In Which the Capercaillie Ceilidhs On
Oh, I know where I’m going, stick with me,
though it’s going to be a bumpy ride,
fossicking, frolicking, high and low.
Lovely dark islands and all that folksy jazz
and we’ll remain, remain, remain
as one, at the very least in tune, on song.
And when we reach Oban the dram’s on me.
In Which No Spree is Free
For a quintal of pepper you sold your sultanate,
a London freehold for champagne
and chips at Blacks. Still, what is three ducados
in the greater scheme of things?
What weight a soul, what ransoming.
The same old same old,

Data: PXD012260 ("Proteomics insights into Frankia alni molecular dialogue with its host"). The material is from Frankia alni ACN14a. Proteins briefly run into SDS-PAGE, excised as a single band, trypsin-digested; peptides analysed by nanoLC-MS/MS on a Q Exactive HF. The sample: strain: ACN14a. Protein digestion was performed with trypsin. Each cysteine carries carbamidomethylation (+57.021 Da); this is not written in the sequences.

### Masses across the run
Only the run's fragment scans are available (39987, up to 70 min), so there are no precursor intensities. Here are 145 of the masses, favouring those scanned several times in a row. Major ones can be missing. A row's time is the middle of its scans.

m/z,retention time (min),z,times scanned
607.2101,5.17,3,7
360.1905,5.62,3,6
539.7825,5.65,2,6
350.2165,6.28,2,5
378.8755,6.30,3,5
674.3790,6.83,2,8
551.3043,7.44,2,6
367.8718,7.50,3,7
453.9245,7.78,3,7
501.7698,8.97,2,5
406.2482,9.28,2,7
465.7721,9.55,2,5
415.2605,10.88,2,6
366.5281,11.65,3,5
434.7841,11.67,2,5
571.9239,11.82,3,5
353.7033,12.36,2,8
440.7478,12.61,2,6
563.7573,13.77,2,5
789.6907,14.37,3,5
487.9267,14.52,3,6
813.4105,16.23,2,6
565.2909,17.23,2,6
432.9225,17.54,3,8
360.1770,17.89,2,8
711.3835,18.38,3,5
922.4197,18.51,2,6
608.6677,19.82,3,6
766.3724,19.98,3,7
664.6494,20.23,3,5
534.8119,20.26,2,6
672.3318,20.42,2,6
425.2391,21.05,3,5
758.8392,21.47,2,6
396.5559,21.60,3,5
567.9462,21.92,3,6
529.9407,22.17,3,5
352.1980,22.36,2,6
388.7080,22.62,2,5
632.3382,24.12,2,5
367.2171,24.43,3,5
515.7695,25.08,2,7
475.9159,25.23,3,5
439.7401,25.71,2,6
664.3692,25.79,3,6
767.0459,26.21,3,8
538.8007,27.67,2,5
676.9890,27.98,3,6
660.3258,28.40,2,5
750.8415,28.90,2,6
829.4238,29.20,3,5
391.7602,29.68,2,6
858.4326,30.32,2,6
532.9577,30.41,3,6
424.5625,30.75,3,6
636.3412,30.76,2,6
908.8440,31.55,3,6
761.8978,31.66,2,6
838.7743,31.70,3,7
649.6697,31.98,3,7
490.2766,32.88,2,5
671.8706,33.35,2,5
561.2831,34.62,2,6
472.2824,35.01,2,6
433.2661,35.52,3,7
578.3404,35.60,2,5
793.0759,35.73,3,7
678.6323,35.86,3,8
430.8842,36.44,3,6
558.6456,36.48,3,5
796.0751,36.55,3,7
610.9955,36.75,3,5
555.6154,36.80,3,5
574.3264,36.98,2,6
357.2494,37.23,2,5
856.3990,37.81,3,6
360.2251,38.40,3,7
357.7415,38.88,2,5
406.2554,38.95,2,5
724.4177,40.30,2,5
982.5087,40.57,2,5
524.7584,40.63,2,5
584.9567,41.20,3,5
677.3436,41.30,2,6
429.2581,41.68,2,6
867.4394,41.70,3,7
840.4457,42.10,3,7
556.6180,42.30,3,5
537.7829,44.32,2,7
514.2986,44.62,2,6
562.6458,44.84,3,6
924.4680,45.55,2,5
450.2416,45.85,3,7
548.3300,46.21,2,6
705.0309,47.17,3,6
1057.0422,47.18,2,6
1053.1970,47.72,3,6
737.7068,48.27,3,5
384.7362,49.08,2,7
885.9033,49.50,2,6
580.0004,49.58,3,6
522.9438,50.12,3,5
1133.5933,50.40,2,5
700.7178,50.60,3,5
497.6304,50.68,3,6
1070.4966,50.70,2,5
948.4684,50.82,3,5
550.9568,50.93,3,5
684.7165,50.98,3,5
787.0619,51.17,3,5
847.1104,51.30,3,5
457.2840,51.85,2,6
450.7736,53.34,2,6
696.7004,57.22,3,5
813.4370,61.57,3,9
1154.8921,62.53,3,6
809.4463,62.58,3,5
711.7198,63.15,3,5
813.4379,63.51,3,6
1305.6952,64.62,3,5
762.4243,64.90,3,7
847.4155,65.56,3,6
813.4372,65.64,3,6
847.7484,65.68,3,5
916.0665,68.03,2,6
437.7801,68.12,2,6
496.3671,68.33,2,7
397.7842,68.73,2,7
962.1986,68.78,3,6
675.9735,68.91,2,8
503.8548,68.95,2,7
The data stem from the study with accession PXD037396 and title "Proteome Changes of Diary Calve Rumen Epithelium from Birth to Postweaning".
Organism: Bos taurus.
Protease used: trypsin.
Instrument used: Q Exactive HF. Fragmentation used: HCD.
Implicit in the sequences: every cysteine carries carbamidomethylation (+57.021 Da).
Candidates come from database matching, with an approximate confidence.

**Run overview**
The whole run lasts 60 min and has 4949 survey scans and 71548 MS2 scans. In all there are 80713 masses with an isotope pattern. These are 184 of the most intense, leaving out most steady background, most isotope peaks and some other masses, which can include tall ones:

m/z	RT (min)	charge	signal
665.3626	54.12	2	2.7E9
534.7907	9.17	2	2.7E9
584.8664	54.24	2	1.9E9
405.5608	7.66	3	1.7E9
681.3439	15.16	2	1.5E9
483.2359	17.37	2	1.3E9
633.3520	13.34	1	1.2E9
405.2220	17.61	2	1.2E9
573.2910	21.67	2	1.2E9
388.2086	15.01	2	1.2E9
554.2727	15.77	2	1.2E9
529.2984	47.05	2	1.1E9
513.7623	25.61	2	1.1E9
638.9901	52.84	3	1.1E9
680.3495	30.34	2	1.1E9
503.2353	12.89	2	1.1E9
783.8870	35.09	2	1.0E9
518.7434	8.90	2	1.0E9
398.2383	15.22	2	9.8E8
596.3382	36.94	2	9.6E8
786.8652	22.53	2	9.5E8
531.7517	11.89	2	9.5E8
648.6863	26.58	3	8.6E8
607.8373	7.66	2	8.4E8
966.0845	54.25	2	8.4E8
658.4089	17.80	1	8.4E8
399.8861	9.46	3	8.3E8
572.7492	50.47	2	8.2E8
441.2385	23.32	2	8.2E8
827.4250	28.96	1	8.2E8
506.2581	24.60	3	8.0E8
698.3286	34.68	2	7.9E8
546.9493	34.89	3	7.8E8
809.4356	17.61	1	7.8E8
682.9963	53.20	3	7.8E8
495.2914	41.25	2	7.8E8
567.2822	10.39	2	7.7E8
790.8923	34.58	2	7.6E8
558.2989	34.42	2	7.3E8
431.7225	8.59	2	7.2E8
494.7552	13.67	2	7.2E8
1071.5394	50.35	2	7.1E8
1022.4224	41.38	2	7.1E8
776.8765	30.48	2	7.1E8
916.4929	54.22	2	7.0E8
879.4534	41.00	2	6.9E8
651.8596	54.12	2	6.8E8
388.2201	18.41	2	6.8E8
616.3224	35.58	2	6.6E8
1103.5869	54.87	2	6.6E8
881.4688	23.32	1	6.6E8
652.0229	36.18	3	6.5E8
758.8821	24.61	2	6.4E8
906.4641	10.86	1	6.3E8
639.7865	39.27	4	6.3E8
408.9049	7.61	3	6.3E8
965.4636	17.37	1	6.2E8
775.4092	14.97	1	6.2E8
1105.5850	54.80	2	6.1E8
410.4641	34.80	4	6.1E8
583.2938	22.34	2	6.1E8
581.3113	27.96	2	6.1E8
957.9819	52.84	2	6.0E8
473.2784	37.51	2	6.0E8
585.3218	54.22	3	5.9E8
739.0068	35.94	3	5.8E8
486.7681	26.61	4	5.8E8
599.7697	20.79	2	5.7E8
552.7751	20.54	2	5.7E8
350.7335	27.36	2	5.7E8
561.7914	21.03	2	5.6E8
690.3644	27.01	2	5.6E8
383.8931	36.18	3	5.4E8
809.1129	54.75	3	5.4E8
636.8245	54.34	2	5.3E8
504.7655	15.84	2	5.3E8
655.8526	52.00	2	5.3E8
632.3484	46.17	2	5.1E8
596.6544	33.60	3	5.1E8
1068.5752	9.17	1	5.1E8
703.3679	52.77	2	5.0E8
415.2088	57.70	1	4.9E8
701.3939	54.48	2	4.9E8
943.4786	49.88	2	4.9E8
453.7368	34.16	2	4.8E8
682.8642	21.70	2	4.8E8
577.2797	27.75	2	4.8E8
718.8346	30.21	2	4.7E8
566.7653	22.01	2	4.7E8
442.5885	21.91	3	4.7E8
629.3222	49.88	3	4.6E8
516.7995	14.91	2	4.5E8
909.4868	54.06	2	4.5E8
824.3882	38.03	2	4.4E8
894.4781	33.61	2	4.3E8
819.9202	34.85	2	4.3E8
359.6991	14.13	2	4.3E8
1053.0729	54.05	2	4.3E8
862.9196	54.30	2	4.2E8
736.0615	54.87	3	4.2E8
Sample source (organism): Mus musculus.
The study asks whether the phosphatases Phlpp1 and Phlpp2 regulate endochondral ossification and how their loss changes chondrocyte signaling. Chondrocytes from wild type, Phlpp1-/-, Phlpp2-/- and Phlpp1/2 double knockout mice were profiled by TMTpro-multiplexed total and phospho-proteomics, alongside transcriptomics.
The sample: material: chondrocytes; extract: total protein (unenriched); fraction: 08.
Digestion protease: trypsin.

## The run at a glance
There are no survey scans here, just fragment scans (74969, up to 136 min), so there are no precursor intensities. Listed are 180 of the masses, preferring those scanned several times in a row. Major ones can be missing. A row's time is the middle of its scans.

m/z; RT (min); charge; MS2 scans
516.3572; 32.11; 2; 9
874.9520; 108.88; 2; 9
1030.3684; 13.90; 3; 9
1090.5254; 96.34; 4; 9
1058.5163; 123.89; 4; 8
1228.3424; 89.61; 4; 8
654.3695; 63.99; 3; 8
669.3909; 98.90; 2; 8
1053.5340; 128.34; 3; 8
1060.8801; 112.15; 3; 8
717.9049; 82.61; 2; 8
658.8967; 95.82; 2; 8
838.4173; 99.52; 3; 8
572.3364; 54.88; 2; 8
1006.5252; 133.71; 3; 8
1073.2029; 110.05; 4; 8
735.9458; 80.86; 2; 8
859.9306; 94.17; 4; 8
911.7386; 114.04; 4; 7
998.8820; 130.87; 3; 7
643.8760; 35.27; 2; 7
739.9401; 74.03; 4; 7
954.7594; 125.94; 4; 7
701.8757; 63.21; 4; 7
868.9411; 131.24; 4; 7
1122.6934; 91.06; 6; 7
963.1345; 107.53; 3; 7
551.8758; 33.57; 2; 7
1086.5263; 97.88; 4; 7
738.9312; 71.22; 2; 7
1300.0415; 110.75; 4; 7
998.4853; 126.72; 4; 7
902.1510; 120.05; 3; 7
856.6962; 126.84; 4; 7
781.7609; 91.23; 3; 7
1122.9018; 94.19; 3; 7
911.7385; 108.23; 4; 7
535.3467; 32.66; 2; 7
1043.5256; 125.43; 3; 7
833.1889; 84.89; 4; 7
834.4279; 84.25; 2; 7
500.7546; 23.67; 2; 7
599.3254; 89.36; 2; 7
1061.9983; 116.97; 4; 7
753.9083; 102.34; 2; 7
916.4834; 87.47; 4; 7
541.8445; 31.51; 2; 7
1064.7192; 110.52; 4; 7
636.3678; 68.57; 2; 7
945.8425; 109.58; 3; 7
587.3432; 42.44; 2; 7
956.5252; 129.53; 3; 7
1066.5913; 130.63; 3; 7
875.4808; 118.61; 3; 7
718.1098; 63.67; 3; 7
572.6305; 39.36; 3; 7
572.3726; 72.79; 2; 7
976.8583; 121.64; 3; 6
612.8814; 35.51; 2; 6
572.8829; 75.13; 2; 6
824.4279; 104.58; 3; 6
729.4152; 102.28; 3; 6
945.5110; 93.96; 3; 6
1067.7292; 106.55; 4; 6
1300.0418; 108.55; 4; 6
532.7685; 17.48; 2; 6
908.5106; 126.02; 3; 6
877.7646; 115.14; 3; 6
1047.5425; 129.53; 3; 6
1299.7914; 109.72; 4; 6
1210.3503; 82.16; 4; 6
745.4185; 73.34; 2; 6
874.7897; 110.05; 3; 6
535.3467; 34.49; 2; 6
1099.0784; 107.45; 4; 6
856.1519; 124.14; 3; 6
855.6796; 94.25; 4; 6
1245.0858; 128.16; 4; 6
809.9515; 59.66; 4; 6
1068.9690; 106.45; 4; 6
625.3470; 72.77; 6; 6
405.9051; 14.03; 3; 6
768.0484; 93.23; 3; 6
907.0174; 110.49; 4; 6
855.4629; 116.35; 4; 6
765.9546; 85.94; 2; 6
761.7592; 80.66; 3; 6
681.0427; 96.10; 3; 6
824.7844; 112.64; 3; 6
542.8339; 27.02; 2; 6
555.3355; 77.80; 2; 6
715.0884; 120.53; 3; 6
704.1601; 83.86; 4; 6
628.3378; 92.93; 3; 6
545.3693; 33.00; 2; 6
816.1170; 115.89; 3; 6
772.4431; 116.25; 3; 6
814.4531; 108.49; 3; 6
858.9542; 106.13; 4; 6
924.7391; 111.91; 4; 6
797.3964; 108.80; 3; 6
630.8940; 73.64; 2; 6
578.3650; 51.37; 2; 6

give it back: I’m sorry I grew tired of it.
In Which Left Well Alone is Worse
Dream more, Mr Wormold. No correspondence
will be entered into here.
Crack on, crack on, there’s much to be done,
and you don’t know the half of it,
what we have left undone
and the sine qua non, the sin of omission,
that rattlesnake fact – unexamined, turning, biting back.
In Which No Fair Exchange
The rouble falls, the yen is shaken, and the baht’s
a leaky boat. The feeble rand
is rumbled yet again. Babe, I’d borrow
on the strength of our tomorrows,
but my rack-rent heart’s already mortgaged to the hilt
and the downgrade’s unavoidable. Still,
it’s better than it was – back in the which old days back when?
Isobel Dixon’s fourth collection Bearings is published by Modjaji in South Africa and Nine Arches in the UK, along with re-issues of A Fold in the Map and The Tempest Prognosticator (later in 2016). Mariscat published her new pamphlet, The Leonids, in August 2016. www.isobeldixon.com